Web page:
The first casualty of the new MLB drug-testing policy was felled yesterday. Tampa Bay outfielder Alex Sanchez, an otherwise largely unremarkable player, now has a place in the record books. That is, besides being perhaps the only player ever to play on a 106-loss team and then get traded to an even worse one the folowing year. How's that for being born under a bad sign?
Actually, Sanchez was born under the Communist regime that rules Cuba, and having escaped from there in 1994, Sanchez now works in the Communist regime known as Major League Baseball. Well, Commissioner Bud Selig would like it to be Communist, or at least he'd like you to believe that it needs to be Communist in order to survive. But enough about politics.
Sanchez' suspension is not, to return to the battlefield metaphors, the slaying of Goliath by David. (Goliath was placed on the DL by, ironically enough, the Giants.) If anything, this is Goliath (MLB) stringing up David (Alex) by his thumbs for the rest of the Israelites to see as an example. This is the Philistine army taking a squire, nay, a waterboy, and having him dragged around the field by his ankles, except of course without all the glorious history that Hector had before Achilles so shamed him. Sanchez is nothing more than a display, a warning to the rest of the players, that they too could be so shamed.
But is Sanchez more than that? The suspension of Sanchez makes for headlines only for headlines' sake. He's not a star. Heck, he's barely even employed. Despite having hit .322 last season and stealing 19 bases, Sanchez was released by the Tigers this spring, and was competing for a spot with the Tampa Bay Devil Rays, a team so bad that they set a franchise record last season by winning 70 games.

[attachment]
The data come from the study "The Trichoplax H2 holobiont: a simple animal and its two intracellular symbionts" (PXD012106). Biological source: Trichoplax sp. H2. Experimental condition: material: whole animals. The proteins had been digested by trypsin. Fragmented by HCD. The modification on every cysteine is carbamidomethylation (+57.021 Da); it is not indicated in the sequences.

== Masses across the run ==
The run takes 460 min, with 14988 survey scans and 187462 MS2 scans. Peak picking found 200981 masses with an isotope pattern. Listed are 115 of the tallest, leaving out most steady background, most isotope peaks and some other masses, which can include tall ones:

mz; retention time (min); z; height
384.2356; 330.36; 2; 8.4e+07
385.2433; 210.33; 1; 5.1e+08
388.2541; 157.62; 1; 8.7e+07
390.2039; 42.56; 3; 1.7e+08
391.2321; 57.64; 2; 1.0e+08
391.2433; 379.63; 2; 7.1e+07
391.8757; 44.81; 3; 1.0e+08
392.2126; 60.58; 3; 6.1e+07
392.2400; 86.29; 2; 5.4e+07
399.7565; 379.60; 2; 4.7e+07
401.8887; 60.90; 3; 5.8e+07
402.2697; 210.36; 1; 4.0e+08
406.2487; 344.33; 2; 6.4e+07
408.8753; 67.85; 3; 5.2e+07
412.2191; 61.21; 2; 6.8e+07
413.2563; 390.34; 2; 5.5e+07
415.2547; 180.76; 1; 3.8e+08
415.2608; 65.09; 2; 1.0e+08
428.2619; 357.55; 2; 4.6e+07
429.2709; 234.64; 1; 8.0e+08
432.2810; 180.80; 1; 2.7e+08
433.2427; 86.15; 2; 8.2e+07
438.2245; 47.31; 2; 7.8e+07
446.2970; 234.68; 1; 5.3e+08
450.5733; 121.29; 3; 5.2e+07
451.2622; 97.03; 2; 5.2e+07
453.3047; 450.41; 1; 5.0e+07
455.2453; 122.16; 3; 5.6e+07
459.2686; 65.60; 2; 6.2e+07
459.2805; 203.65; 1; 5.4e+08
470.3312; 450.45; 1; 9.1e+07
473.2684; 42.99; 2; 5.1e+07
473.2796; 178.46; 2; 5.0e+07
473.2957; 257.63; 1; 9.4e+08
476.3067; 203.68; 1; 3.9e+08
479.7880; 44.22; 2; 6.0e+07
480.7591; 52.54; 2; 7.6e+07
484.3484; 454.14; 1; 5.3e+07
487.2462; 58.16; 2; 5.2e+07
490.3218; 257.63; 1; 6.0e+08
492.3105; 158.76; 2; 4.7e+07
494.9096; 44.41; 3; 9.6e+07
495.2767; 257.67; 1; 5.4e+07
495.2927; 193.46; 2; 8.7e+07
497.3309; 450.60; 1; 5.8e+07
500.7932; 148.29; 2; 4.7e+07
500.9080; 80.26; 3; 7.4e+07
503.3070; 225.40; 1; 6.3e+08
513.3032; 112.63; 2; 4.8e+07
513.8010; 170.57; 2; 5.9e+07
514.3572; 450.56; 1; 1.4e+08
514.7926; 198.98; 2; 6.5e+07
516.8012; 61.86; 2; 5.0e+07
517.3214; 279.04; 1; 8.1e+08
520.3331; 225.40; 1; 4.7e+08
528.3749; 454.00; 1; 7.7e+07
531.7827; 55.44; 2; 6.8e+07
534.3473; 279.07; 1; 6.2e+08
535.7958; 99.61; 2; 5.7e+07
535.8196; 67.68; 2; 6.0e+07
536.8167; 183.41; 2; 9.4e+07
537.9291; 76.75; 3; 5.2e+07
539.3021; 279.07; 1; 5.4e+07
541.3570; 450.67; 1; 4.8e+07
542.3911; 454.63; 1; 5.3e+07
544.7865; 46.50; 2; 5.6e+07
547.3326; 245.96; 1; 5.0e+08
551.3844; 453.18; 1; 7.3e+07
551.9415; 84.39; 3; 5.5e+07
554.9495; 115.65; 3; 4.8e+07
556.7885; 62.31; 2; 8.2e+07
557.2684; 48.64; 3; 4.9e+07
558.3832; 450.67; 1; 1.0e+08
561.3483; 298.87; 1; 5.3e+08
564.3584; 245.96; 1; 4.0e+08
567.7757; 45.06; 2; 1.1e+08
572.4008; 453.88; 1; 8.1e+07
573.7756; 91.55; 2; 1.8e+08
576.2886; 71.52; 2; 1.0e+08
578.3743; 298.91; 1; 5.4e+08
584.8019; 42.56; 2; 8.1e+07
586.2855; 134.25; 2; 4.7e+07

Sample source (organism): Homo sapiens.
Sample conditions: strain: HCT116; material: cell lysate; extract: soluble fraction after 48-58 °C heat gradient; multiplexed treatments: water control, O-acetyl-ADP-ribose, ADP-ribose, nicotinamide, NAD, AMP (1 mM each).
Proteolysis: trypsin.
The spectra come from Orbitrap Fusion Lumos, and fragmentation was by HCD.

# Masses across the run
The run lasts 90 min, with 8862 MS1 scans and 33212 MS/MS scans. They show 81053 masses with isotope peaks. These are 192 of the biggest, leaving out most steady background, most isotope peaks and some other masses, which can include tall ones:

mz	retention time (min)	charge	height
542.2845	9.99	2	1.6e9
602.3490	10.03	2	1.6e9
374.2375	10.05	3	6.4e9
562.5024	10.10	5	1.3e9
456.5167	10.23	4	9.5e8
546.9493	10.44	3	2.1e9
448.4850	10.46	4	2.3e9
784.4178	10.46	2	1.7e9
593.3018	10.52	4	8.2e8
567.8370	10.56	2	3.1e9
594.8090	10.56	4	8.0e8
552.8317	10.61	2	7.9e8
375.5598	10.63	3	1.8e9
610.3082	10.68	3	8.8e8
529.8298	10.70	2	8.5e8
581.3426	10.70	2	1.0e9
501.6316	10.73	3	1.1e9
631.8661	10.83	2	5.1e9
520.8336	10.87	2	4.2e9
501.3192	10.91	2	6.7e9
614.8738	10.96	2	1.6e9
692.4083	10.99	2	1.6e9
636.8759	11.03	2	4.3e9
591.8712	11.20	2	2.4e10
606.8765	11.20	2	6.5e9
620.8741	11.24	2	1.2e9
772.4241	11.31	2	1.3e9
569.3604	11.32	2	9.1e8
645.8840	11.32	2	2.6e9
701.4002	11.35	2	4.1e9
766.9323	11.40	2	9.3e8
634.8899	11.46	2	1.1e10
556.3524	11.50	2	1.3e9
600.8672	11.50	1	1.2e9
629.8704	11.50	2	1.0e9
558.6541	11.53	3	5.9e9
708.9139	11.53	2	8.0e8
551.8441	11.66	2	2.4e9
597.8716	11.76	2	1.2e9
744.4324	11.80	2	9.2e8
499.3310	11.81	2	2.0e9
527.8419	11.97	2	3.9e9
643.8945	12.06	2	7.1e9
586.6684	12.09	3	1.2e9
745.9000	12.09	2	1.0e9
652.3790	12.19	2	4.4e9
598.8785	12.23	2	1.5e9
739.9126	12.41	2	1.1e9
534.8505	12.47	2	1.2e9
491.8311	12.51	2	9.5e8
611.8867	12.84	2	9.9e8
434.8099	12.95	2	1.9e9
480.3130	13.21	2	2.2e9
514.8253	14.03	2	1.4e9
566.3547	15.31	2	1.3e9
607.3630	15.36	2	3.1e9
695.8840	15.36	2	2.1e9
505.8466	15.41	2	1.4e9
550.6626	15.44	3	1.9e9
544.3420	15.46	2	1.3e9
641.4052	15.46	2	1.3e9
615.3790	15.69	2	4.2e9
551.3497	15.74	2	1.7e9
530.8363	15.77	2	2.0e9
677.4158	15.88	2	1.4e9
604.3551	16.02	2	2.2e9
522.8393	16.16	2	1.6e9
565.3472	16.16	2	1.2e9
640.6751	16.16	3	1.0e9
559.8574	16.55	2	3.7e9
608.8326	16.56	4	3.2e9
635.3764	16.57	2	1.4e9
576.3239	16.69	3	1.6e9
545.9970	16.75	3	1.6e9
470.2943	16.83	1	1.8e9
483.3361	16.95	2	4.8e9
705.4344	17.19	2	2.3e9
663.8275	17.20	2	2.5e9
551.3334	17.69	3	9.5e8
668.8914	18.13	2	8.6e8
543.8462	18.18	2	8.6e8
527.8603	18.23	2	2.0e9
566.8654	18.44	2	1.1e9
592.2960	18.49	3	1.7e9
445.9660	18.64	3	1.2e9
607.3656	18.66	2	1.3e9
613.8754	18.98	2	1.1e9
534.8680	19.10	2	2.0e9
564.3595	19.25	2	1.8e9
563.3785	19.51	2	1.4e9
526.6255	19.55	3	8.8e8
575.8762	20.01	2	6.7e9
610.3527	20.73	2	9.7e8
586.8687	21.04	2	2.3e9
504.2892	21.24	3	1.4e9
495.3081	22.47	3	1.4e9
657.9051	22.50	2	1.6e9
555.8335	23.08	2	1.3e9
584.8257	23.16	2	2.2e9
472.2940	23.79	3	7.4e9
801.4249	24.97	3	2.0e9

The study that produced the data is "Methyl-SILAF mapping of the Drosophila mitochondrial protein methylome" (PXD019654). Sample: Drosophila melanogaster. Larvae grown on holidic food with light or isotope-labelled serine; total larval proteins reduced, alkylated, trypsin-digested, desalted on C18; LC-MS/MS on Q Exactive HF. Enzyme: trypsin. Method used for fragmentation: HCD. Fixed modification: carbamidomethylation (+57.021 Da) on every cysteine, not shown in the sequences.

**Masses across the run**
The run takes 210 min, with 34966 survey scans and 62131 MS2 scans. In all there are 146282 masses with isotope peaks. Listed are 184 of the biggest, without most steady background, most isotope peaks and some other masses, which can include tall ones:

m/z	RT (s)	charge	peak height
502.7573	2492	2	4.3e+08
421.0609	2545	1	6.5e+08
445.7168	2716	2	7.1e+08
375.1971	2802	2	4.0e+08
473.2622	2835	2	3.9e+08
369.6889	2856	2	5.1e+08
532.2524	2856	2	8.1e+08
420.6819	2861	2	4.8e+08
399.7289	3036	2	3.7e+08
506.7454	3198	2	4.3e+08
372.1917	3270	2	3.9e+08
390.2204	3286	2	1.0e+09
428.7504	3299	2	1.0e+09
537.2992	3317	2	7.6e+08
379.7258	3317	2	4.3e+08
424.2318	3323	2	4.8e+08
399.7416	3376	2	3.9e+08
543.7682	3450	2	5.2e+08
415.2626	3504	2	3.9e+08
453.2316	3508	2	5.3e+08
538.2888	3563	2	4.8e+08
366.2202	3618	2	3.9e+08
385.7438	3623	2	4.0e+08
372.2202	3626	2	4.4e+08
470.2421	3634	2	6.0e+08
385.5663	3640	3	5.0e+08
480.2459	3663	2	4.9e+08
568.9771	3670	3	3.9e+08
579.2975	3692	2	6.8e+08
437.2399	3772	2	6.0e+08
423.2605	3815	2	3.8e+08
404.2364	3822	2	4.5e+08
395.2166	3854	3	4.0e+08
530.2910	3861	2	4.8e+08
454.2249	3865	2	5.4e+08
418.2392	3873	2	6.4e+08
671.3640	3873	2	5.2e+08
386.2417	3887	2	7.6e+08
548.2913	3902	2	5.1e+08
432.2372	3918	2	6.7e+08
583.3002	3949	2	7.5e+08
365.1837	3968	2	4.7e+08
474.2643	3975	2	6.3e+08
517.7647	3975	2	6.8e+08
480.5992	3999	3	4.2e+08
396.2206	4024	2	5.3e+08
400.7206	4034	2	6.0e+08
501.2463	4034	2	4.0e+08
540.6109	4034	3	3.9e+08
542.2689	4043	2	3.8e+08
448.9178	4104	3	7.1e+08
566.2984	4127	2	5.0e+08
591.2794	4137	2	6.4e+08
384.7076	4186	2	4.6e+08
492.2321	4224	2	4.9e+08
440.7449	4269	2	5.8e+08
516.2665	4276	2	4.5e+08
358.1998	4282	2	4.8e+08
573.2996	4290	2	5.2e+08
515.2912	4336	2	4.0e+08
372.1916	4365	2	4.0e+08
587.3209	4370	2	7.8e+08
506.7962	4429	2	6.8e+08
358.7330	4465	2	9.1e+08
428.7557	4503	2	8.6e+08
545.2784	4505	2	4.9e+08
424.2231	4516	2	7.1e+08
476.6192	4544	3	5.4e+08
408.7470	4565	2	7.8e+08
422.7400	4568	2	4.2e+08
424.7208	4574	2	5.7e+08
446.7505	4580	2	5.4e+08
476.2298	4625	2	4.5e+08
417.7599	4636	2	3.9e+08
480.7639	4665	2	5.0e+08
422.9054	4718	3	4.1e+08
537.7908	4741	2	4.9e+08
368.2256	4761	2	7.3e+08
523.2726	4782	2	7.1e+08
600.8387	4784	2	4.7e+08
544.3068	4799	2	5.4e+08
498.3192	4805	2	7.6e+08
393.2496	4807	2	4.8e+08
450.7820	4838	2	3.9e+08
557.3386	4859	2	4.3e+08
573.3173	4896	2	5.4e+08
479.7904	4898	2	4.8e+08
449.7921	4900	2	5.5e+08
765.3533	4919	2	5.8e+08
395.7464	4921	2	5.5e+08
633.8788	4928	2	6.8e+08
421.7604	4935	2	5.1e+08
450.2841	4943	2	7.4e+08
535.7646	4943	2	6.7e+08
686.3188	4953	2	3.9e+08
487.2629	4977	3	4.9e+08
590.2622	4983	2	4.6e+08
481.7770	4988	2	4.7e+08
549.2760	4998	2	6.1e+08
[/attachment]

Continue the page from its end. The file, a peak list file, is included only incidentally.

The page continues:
The reason for this is that while he did hit .322, he did so in only 79 games, and his measly seven (7!) walks gave him a .335 on-base percentage, good for 176th in the majors among the 276 players who got at least 300 plate appearances. As a leadoff hitter, Sanchez' OBP ranked 22nd out of 26 major leaguers with at least 300 plate appearances in that role. And he more than engulfed those 19 successful steals with 13 unsuccessful ones, costing his team more runs than he produced in doing so. Even the Tigers can do better than that, they hope.
The Devil Rays, who never met a toolsy, impatient outfielder they didn't like, snatched him up to fill that role for them, at least while toolsy, impatient Rocco Baldelli is busy knee-habbing. D-Rays manager Lou Piniella complained about having to make a lineup change the day before the season began, saying, "Sanchez had come in here and hit the ball. Now we've just got to make adjustments, and we will." The Tampa Bay front office did not comment, at least not to me.
Generally speaking, I'm usually one of the first people to try to shoot down a conspiracy theory. The more people involved in an alleged conspiracy, the less likely that the conspiracy actually exists, as radio host and monthly conspiracy theory killer Michael Medved often explains. But this one has potential. Lemme 'splain: